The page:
Why I am wearing my England top today…..

ImageSaint George’s Day is the feast day of Saint George, and although I am wearing my England football top in honour of the day it is actually not just a day for the English. It is celebrated by various Christian churches and by the several nations of which Saint George is the patron saint. Countries that celebrate St George’s Day include England, Canada, Croatia, Portugal, Cyprus, Greece, Georgia, Serbia, Bulgaria, Romania, Bosnia and Herzegovina, and the Republic of Macedonia.

Saint George’s Day is celebrated on 23 April, the traditionally accepted date of Saint George’s death in AD 303. By coincidence it is also my Uncle’s birthday (Happy birthday Uncle Clive). The earliest documented mention of St George in England comes from the venerable Bede (c. 673–735). He is also mentioned in ninth-century liturgy used at Durham Cathedral.  The will of Alfred the Great is said to refer to the saint, in a reference to the church of Fordington, Dorset. One of my sons has Alfred as a middle name, but this is just a happy coincidence.

In 1222 The Synod of Oxford declared St. George’s Day a feast day in the kingdom of England and  Edward III (1327–1377) put his Order of the Garter (founded c. 1348) under the banner of St. George. This order is still the foremost order of knighthood in England and St George’s Chapel at Windsor Castle was built by Edward IV and Henry VII in honour of the order. The badge of the Order shows Saint George on horseback slaying the dragon.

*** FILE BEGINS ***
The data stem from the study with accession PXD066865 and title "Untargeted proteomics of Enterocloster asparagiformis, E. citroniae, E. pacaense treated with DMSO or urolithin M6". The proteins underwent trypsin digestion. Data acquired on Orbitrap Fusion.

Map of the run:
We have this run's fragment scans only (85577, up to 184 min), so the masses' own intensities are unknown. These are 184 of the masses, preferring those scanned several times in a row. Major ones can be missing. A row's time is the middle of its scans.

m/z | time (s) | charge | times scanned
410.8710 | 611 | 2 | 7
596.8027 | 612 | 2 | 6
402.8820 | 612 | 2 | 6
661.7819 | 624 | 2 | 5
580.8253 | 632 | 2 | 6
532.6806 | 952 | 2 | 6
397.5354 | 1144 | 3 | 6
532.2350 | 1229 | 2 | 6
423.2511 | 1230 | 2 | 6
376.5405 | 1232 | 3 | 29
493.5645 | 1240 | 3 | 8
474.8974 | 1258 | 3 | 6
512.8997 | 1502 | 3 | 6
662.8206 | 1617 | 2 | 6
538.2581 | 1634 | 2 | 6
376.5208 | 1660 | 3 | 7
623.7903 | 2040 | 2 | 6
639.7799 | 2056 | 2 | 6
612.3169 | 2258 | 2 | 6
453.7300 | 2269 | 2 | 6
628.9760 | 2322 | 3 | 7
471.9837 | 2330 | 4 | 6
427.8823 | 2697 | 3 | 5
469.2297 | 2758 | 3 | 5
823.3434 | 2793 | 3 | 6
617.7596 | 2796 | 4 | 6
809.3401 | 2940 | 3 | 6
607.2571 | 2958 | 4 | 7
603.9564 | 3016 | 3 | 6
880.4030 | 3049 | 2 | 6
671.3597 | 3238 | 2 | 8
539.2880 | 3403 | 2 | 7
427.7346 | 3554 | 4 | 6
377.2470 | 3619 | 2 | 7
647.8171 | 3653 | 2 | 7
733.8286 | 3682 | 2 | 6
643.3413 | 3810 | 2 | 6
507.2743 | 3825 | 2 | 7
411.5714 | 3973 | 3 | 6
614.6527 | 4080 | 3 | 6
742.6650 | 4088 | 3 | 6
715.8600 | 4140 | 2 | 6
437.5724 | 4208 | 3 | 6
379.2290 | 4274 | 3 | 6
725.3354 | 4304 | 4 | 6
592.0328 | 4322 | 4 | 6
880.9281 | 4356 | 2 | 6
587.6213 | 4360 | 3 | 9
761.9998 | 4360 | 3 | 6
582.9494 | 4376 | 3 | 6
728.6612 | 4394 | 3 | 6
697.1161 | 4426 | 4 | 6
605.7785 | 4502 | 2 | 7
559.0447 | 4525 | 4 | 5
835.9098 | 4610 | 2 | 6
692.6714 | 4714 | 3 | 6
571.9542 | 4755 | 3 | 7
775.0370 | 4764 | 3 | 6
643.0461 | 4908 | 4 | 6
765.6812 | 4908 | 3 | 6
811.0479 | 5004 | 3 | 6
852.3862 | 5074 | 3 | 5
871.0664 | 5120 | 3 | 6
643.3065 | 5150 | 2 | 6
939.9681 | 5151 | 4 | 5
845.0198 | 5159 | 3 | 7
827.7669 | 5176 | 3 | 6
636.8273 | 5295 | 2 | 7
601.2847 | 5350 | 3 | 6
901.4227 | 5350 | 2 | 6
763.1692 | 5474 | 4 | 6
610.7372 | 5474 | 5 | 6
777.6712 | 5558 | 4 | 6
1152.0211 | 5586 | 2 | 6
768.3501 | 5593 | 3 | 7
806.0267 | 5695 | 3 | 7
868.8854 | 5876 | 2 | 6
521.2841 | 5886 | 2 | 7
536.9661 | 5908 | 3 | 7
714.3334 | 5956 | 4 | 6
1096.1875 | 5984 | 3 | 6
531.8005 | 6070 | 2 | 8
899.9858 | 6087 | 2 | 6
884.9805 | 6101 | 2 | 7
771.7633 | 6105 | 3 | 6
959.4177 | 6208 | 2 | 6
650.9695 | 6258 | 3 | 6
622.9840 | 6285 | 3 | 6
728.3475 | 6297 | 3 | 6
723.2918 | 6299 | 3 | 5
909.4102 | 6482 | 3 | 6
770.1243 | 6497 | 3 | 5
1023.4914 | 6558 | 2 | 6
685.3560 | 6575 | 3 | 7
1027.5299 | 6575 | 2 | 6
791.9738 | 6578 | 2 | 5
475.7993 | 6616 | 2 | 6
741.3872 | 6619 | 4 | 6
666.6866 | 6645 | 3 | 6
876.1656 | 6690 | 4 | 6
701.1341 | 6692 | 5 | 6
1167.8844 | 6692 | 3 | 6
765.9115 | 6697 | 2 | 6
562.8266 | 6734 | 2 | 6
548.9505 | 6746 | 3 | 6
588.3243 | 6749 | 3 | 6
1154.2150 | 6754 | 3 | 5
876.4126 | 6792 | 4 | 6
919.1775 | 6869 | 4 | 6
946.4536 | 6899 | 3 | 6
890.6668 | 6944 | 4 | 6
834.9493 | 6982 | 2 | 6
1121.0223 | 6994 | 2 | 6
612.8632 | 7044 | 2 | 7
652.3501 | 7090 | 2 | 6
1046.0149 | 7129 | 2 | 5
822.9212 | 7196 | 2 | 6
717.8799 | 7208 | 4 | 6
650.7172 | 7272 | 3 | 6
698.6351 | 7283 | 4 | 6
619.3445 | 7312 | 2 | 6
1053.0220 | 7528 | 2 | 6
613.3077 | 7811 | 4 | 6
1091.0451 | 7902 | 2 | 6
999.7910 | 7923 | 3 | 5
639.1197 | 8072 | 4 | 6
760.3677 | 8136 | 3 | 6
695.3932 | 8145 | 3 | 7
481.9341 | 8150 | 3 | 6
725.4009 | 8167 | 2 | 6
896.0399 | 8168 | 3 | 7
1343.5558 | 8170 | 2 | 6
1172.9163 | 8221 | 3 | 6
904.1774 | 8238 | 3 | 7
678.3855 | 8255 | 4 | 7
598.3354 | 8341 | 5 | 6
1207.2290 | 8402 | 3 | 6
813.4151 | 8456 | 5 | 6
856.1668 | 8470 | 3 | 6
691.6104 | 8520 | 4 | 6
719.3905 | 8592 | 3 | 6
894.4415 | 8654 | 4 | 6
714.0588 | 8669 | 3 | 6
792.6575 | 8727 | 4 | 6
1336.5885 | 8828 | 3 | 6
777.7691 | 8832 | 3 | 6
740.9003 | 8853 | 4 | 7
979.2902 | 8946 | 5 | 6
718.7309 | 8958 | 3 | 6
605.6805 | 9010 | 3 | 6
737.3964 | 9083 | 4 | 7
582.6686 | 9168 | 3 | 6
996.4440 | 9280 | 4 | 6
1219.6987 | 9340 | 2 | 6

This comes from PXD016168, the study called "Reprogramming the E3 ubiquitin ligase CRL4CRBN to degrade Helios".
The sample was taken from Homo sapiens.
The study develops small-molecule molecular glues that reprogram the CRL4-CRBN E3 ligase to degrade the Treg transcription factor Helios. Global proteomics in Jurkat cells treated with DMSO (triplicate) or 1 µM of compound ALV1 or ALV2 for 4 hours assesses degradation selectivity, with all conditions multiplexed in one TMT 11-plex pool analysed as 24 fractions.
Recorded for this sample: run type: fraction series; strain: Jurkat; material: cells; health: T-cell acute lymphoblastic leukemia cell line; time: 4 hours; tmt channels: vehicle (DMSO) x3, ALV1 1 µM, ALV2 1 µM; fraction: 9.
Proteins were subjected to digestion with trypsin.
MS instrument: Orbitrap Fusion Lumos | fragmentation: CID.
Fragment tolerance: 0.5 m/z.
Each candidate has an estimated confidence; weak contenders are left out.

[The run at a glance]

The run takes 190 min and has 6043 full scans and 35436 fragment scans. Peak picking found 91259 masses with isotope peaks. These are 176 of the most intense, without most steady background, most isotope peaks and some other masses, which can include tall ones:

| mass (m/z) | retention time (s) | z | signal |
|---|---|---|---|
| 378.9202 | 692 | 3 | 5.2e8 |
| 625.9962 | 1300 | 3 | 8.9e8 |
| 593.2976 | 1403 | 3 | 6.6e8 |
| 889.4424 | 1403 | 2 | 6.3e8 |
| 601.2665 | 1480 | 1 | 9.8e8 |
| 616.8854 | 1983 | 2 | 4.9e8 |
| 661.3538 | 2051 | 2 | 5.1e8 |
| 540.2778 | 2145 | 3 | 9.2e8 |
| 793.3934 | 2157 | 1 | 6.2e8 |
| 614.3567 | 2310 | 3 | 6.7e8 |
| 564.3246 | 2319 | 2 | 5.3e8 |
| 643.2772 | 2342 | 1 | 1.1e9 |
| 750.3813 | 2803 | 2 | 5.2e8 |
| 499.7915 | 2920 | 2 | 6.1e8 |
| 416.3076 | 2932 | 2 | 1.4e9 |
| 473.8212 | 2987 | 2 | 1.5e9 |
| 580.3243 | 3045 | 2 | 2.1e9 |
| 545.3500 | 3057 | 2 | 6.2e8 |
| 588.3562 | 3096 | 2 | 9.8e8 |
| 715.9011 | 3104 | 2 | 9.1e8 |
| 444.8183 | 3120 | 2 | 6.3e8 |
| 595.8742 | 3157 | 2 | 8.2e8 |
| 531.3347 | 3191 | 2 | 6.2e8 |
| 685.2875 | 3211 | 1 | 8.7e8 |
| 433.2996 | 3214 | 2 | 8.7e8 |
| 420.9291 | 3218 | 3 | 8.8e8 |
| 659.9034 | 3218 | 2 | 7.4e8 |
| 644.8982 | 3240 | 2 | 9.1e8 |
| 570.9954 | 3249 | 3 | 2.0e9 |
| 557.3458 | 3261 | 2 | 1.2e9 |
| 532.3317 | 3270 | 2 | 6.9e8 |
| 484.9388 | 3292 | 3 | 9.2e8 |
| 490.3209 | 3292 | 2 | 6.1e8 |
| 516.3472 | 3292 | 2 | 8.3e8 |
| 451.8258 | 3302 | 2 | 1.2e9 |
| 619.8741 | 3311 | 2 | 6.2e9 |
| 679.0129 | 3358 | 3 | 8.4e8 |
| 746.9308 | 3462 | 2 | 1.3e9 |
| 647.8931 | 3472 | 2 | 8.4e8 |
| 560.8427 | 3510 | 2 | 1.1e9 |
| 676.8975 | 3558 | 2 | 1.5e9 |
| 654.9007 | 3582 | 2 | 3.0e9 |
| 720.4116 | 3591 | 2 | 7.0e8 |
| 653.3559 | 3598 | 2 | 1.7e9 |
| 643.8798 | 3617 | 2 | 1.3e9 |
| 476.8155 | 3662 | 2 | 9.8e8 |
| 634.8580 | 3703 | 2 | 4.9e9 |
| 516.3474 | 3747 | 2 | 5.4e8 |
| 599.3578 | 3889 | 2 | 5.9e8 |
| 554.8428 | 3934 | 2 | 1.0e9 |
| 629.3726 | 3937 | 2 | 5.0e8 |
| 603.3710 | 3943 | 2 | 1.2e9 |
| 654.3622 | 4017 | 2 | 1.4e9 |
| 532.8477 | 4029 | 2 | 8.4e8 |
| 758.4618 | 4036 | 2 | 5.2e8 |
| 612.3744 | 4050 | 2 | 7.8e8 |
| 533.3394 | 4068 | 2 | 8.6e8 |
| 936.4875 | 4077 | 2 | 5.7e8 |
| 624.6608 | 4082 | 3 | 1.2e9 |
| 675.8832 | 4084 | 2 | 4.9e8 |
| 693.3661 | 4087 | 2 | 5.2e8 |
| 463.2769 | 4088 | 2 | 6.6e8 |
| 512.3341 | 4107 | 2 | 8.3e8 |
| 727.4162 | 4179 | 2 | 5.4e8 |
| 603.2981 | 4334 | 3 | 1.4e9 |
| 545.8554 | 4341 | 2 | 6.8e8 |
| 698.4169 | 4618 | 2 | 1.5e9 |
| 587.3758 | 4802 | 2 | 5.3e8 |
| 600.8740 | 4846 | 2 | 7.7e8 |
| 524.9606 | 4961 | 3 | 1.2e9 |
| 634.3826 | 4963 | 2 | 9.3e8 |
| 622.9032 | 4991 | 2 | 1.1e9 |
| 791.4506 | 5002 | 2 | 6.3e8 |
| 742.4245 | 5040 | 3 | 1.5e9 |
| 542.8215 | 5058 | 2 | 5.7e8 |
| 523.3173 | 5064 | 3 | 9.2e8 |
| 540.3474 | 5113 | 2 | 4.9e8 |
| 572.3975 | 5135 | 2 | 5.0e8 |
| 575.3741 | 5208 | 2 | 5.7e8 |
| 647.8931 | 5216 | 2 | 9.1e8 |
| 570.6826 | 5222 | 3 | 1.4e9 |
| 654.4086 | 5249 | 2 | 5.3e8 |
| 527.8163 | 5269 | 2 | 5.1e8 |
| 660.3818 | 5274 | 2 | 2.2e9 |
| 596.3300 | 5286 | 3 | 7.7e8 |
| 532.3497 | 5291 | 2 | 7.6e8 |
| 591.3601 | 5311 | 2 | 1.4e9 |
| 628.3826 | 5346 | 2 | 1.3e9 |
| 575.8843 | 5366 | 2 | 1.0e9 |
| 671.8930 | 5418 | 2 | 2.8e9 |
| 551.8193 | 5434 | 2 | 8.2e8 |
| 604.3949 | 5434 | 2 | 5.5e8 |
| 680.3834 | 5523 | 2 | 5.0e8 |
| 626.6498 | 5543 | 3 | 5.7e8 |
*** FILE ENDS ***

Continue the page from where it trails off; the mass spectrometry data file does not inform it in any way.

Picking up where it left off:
In his play Henry V, William Shakespeare famously invokes the Saint prior to the battle of Agincourt (1415) “Follow your spirit, and upon this charge Cry ‘God for Harry, England, and Saint George!’

St George’s Day was a major feast and national holiday in England on a par with Christmas from the early 15th century. The Cross of St George was flown in 1497 by John Cabot on his voyage to discover Newfoundland and later by Sir Francis Drake and Sir Walter Raleigh. In 1620 it was the flag that was flown by the Mayflower when the Pilgrim Fathers arrived in Plymouth, Massachusetts. My relatives own Mayflower Engineering in Sheffield, that has the Mayflower ship as its logo, another happy coincidence.

The tradition of celebration St George’s day had waned by the end of the 18th century after the union of England and Scotland. In recent years the popularity of St George’s Day appears to be increasing, slowly but surely. The Conservative MP, Andrew Rosindell, has raised the issues in the House of Commons to make St George’s Day a public holiday and Mayor of London Boris Johnson encourages the celebration of St George’s Day.

A traditional custom on St George’s day was to wear a red rose in one’s lapel, however I could not find one this morning when getting dressed, so put my England football top on instead. Enjoy the day.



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